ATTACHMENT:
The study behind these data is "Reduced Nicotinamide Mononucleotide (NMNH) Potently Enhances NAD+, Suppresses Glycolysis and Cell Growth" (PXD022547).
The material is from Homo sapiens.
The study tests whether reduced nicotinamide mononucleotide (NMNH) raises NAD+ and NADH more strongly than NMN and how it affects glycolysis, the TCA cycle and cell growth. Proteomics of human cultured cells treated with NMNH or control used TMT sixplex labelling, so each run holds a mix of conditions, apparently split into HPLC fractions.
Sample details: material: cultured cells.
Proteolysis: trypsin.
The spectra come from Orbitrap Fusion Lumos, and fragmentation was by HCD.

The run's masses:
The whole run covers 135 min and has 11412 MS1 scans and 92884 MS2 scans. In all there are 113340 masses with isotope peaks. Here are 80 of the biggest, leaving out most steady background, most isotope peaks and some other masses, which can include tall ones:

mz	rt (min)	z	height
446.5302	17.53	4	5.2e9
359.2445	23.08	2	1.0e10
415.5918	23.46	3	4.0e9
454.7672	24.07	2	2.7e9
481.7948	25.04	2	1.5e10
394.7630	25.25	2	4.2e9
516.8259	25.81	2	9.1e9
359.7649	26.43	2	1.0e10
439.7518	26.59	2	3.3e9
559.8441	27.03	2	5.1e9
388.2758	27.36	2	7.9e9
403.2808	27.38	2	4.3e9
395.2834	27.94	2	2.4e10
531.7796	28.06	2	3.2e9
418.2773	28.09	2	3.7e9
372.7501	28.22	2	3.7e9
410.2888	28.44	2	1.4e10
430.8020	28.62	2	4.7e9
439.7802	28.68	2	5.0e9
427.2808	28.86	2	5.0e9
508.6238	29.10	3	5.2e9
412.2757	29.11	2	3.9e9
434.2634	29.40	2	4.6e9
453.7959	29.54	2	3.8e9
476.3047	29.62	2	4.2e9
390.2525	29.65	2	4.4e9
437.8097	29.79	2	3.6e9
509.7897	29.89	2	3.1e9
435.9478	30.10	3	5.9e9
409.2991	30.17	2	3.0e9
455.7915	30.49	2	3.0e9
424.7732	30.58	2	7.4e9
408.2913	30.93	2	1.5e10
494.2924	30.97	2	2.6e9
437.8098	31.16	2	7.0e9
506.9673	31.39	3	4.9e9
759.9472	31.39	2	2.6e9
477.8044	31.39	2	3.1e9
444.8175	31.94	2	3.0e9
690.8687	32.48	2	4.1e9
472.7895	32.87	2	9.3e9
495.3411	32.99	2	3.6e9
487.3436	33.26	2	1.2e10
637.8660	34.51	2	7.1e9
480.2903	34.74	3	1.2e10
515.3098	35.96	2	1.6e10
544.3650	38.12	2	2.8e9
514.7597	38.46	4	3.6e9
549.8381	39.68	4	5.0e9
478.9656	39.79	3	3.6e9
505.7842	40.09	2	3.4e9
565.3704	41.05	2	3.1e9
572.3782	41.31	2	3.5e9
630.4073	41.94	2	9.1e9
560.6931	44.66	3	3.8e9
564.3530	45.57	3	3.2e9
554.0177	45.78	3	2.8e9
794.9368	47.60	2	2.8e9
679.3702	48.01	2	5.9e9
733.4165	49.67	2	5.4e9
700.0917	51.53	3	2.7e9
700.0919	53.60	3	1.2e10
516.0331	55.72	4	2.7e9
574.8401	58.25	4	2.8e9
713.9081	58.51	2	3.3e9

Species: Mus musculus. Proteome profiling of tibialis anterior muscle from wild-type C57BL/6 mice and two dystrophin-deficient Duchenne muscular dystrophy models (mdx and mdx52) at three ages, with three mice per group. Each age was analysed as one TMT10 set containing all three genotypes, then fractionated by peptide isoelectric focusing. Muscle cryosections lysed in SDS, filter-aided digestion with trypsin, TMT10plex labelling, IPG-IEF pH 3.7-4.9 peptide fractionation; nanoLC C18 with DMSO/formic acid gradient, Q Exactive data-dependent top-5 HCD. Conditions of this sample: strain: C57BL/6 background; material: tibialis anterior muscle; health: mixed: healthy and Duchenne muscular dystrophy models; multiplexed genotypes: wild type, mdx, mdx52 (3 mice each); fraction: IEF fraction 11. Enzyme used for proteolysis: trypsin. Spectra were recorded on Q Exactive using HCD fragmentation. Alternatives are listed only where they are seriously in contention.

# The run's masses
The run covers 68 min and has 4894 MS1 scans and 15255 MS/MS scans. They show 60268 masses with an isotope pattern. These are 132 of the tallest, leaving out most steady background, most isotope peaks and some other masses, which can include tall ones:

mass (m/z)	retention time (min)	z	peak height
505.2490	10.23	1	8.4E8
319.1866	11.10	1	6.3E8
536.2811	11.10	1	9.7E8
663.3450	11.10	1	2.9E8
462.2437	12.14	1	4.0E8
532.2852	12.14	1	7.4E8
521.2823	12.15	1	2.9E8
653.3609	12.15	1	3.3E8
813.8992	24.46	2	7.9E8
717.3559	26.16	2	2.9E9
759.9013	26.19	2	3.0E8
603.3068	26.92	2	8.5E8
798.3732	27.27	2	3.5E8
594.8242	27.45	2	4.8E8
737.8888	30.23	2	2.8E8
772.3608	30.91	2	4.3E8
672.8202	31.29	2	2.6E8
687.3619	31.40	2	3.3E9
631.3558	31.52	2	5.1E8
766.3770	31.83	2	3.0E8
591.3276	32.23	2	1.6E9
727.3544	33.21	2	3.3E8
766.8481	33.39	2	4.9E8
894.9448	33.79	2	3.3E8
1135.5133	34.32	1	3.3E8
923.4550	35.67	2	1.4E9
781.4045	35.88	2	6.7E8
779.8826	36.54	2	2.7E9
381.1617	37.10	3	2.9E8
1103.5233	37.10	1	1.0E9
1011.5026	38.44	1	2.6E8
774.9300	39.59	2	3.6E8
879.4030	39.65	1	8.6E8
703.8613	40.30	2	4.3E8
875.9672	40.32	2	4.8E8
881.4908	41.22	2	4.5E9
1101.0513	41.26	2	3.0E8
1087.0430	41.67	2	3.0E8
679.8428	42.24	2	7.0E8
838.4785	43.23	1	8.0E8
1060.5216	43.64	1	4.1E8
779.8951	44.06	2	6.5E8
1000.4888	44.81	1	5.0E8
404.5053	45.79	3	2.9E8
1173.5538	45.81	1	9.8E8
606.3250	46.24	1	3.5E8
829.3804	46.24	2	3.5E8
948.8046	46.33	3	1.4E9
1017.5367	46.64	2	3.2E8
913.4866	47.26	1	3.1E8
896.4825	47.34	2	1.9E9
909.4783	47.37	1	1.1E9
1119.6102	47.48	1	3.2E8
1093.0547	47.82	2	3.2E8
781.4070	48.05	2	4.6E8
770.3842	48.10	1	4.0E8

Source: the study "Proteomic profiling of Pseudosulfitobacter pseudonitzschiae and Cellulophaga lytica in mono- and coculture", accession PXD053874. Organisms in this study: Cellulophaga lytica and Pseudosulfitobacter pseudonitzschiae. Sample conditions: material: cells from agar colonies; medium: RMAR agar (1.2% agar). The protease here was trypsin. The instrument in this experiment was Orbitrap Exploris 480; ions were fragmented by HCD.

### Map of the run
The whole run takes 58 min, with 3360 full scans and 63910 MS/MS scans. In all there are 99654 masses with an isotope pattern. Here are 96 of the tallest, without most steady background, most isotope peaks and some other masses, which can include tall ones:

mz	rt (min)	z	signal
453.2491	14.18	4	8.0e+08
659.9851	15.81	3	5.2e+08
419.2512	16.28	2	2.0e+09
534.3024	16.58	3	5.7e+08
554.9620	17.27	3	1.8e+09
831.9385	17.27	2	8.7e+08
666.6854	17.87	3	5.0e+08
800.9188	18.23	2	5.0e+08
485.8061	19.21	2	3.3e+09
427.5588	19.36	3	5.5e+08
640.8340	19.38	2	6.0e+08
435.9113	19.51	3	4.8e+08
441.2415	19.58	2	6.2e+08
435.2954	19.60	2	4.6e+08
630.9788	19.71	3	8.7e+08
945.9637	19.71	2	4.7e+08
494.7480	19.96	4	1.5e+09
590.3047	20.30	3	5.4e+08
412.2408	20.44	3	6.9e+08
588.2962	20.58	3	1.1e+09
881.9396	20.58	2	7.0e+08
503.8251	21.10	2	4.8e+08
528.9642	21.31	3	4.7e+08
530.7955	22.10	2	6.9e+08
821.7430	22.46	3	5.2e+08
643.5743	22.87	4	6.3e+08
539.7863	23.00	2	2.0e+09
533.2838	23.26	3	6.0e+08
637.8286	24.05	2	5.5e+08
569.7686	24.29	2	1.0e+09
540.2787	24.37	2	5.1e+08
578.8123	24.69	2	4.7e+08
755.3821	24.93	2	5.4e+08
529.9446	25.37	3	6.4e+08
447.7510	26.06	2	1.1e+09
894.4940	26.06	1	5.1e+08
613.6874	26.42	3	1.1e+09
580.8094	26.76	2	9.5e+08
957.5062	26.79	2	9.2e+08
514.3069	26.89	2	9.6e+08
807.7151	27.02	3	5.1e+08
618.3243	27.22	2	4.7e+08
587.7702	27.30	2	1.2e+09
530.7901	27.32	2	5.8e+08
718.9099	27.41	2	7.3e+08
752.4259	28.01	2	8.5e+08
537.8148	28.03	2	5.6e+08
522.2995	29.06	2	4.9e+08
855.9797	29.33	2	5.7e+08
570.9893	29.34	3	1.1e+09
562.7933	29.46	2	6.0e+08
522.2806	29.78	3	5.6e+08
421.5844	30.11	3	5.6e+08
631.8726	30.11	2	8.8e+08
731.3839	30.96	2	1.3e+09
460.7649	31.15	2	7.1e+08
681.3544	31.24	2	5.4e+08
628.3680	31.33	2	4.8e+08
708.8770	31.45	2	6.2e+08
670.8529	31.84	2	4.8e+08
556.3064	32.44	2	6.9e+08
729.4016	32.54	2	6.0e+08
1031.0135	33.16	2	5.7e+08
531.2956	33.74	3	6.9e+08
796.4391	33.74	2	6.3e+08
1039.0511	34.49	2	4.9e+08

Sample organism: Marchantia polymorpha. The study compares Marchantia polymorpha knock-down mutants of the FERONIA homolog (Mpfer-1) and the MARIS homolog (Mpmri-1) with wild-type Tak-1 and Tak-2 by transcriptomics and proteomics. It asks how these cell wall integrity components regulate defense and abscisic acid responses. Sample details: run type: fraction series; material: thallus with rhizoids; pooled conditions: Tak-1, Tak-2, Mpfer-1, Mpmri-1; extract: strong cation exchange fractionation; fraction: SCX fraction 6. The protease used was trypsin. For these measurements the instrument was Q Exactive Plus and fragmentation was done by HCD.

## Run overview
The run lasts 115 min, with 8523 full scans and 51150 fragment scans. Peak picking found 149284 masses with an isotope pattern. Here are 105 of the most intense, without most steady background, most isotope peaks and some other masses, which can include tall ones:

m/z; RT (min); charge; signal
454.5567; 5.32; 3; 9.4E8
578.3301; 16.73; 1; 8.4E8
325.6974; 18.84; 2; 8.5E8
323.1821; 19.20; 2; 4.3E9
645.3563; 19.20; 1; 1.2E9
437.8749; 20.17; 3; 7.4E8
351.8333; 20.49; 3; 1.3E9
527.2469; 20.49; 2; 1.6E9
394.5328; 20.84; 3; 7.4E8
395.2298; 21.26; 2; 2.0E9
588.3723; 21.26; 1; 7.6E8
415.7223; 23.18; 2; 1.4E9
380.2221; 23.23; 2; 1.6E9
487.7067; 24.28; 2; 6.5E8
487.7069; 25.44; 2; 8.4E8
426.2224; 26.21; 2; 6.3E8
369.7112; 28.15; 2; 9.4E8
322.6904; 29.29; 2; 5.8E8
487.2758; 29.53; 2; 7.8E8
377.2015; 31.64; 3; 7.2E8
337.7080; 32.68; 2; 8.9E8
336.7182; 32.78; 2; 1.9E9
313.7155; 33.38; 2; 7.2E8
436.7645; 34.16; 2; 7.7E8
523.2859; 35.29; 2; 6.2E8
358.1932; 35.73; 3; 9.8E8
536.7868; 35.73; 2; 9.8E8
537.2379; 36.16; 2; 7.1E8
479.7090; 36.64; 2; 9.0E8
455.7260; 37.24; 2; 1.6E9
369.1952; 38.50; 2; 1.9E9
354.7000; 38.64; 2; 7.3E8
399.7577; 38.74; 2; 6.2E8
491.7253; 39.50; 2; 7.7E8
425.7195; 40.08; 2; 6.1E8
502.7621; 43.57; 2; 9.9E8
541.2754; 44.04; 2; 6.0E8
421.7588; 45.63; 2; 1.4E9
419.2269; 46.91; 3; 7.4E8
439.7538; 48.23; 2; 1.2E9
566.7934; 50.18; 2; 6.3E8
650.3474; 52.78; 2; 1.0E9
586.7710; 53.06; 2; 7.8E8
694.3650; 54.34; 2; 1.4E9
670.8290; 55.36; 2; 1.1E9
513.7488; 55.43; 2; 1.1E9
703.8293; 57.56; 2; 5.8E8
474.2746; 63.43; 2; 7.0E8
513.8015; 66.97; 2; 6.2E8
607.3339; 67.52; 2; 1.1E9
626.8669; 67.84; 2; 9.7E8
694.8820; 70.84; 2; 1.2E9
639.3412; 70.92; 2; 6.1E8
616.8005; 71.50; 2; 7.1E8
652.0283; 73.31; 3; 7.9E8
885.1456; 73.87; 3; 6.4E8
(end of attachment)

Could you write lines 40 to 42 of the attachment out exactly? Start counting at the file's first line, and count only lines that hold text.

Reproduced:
455.7915	30.49	2	3.0e9
424.7732	30.58	2	7.4e9
408.2913	30.93	2	1.5e10